My research involves assessing the effects of Laurel wilt disease as it relates to the physiology of avocado cultivars and other related tree species. Laurel wilt is caused by Raffaelea lauricola, an aggressive fungal pathogen transmitted by bark beetles. Since its first report in 2002, laurel wilt has caused the death of millions of redbay and has become a major concern to Florida’s avocado industry. Florida’s avocado production is based in avocados from the West Indian race or West Indian hybrids, which have been proven to be far less tolerant to laurel wilt when compared with the Mexican and Guatemalan race. Infected trees with laurel wilt display a variety of internal and external disease symptoms including wilted and necrotic canopy and sapwood discoloration. After infection, some plants exhibited increased cell permeability, alterations in water use and photosynthesis as well as histological changes like the formation of gels, gums, and tyloses that occluded the xylem. For this reason, the overall goal of my research is to understand the relative physiological and anatomical differences among different avocado cultivars and forest trees to identify cultivars that are the most tolerant to laurel wilt infection as well as to understand the basis for this tolerance. Physiological measurements include periodic determinations of net CO2 assimilation (photosynthesis), transpiration, stomatal conductance, chlorophyll fluorescence, leaf chlorophyll concentration, xylem sap flow, hydraulic conductance and stem anatomy among different seedling and clonal avocado. My last experiment involved the use of carbon isotopes to determine if the decrease in photosynthesis of plants with laurel wilt is caused by restricting CO2 entry into the plant through the stomata or if there are other physiological factors involved. I will be presenting my findings at ASHS 2019.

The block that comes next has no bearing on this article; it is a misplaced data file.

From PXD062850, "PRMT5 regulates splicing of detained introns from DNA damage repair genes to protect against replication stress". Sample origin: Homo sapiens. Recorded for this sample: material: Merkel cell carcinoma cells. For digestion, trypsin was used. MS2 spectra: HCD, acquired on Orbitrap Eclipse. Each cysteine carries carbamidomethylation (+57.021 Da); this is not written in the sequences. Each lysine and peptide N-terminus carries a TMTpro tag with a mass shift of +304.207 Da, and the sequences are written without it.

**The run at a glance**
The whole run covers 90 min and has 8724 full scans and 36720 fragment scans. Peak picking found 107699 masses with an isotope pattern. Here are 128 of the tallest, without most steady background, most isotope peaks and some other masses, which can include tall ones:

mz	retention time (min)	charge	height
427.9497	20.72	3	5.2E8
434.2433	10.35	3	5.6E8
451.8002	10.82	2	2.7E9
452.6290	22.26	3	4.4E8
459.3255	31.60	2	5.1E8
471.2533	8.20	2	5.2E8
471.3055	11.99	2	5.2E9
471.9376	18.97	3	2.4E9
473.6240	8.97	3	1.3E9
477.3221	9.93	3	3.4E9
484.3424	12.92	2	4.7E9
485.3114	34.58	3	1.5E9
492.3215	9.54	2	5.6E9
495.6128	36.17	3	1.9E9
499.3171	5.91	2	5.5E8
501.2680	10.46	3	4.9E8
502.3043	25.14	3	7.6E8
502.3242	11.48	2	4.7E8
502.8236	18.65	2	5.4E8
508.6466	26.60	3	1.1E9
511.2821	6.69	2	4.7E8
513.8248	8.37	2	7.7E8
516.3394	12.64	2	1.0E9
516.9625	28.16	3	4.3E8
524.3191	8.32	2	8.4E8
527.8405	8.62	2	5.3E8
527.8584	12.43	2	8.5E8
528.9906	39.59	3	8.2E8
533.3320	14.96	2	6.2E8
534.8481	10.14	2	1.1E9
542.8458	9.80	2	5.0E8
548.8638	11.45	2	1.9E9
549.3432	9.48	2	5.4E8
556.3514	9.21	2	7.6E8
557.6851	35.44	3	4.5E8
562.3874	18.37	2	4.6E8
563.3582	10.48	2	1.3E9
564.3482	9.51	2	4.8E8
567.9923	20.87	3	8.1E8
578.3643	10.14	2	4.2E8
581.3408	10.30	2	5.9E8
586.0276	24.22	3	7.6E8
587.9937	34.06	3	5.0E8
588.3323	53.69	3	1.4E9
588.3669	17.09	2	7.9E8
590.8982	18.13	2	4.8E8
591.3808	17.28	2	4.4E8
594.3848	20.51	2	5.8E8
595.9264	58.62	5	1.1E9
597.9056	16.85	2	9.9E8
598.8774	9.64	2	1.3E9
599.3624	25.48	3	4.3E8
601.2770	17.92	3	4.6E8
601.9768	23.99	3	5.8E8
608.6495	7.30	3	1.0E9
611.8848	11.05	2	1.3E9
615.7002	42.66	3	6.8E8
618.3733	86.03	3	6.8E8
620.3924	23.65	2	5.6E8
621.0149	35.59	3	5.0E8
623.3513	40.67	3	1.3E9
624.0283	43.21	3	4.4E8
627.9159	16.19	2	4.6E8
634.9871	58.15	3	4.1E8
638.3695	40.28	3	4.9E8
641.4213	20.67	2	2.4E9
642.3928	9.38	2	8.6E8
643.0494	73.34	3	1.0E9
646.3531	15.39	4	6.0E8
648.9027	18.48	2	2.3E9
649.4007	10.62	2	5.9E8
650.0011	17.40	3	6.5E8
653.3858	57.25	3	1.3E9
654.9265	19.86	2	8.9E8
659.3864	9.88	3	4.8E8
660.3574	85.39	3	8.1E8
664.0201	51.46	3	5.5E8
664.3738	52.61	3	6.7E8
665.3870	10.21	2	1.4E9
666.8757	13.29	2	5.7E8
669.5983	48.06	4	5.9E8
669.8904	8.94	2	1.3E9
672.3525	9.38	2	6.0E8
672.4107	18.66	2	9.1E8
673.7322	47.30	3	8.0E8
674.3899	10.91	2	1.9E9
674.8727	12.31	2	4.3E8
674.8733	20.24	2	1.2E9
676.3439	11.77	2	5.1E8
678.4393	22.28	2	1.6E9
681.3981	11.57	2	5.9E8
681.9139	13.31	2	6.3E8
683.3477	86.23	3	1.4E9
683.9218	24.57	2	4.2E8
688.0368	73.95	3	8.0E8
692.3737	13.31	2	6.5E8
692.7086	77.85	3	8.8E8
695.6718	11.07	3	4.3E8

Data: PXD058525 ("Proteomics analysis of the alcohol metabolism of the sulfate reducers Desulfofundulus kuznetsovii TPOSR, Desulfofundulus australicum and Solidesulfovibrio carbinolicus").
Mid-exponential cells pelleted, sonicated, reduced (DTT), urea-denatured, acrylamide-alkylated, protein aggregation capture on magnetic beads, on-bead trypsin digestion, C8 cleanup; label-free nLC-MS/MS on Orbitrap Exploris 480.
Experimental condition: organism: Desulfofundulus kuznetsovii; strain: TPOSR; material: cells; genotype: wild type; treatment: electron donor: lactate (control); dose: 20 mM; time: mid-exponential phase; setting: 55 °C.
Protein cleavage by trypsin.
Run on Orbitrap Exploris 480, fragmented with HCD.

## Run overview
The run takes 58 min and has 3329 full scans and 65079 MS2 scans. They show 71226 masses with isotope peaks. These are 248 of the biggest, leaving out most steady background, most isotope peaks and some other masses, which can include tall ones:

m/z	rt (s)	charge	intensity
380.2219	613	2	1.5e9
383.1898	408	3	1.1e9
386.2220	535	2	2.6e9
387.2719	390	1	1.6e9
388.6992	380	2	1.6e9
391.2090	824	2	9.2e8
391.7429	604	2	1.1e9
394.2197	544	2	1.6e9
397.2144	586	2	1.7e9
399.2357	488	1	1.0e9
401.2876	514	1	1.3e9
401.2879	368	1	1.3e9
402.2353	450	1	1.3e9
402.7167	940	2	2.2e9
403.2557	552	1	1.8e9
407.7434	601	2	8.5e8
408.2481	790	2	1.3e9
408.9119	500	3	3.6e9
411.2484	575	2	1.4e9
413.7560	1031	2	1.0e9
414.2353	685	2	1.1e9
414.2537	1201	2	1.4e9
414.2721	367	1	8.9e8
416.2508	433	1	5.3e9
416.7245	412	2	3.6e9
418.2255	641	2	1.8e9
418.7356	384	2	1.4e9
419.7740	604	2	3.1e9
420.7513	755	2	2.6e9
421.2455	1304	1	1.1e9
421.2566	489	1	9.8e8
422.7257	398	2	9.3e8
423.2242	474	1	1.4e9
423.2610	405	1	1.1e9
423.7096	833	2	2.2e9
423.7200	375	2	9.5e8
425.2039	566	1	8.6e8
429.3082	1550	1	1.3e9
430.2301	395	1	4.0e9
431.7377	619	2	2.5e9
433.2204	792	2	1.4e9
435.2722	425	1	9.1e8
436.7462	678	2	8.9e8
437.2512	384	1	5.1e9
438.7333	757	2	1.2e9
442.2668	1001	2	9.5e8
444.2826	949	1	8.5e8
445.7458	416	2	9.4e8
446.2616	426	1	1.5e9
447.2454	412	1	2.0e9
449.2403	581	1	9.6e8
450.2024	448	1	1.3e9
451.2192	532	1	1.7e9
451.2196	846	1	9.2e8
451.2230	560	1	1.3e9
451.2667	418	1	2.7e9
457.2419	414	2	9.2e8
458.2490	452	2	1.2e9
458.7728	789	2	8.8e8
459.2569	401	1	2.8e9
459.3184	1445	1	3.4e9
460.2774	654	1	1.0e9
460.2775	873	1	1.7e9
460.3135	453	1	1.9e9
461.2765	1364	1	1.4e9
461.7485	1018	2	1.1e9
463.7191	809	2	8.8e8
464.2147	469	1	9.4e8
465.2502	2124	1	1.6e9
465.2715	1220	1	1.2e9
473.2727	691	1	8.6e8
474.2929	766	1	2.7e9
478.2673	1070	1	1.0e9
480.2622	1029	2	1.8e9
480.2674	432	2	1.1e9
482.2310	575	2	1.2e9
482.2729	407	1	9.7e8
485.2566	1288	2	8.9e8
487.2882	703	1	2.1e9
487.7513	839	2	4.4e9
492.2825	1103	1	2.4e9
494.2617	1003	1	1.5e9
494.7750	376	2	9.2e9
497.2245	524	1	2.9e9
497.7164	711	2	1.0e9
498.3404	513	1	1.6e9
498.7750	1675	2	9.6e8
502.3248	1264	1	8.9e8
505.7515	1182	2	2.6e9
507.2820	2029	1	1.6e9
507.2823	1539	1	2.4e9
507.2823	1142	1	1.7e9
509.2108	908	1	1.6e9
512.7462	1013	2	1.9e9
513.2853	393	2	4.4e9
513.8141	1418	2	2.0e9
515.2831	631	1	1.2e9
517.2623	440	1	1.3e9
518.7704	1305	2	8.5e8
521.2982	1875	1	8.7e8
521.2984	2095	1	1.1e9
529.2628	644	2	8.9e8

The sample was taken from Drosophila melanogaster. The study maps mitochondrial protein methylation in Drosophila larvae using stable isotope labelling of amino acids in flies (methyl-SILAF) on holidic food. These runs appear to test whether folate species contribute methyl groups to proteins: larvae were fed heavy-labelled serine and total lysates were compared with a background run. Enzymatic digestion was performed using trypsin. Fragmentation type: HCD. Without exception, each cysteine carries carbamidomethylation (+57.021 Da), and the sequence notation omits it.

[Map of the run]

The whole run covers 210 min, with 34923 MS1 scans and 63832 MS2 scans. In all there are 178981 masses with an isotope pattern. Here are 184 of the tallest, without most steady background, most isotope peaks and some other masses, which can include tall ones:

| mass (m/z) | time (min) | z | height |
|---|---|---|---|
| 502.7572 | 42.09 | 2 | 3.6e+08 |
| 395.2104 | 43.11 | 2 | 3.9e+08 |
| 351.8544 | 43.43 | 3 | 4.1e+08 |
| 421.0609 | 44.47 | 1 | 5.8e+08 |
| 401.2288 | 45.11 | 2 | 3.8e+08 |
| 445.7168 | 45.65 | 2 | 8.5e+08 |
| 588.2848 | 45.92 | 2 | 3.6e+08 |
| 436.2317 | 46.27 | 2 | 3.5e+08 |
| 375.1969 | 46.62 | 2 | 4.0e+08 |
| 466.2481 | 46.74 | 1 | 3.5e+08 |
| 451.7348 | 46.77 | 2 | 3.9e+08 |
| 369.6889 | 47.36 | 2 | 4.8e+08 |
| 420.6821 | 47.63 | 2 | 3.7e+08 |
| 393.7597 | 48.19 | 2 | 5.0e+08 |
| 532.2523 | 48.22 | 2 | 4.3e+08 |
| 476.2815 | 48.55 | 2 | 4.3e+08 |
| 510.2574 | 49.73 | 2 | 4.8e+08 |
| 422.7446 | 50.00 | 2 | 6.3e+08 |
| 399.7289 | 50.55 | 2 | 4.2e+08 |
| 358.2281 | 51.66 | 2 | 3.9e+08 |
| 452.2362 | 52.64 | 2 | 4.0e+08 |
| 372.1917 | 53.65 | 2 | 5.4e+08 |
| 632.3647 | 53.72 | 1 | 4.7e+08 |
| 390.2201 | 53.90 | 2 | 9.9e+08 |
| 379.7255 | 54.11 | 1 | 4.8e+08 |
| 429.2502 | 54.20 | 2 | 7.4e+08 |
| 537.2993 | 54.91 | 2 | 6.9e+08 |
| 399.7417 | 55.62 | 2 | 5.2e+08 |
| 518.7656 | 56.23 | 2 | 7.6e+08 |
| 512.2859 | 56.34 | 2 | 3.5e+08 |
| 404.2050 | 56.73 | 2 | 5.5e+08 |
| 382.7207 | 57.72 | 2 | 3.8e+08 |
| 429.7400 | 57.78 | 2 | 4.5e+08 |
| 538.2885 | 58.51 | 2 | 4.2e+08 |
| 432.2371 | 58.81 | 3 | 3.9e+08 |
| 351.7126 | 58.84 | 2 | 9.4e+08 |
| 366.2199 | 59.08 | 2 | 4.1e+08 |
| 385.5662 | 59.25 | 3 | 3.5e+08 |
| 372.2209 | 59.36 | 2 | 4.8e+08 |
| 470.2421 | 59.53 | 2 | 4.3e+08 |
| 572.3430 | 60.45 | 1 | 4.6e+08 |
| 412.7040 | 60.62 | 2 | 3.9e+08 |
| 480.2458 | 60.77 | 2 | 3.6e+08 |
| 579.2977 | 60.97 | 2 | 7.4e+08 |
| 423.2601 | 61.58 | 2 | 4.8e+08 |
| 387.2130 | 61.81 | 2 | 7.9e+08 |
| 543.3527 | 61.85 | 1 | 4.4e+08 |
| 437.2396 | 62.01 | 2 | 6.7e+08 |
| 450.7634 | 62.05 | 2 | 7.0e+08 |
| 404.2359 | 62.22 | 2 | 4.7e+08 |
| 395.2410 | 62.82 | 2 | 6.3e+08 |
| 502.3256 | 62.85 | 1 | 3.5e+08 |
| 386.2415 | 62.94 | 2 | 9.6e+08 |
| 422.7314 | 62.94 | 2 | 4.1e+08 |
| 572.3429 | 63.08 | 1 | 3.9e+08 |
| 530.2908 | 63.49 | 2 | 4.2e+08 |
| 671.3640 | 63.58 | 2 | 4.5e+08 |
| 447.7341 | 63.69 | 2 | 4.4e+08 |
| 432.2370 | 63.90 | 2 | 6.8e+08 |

Cultivated sunflower is the fourth most important oilseed crop globally and exhibits a wide phenotypic diversity across the germplasm. Using a core set of twelve inbred lines that capture approximately 50% of the allelic diversity across cultivated sunflower germplasm collections, the CIRAS-3 portable photosynthesis system was used to measure rapid A/Ci curves, generating key metrics of photosynthetic physiology like maximum rate of carboxylation, maximum rate of electron transport, maximum assimilation rate, and CO2 compensation point. These measured photosynthetic traits will be used to ground-truth potential high-throughput proxies for these traits, including hyperspectral reflectance and chlorophyll fluorescence. We are currently assessing the utility of hyperspectral reflectance for predicting A/Ci curve-derived photosynthetic traits across a wider panel of sunflower germplasm. Given the contribution of photosynthetic performance to overall yield and growth, these proxies, if validated, would make for fast and easy tools for phenotyping photosynthesis with applications to molecular breeding. Finally, a high-density genetic map is currently being used to perform genome-wide association mapping to describe the genetic architecture of these descriptors of photosynthetic physiology in cultivated sunflower. I will be presenting my research at Botany 2019.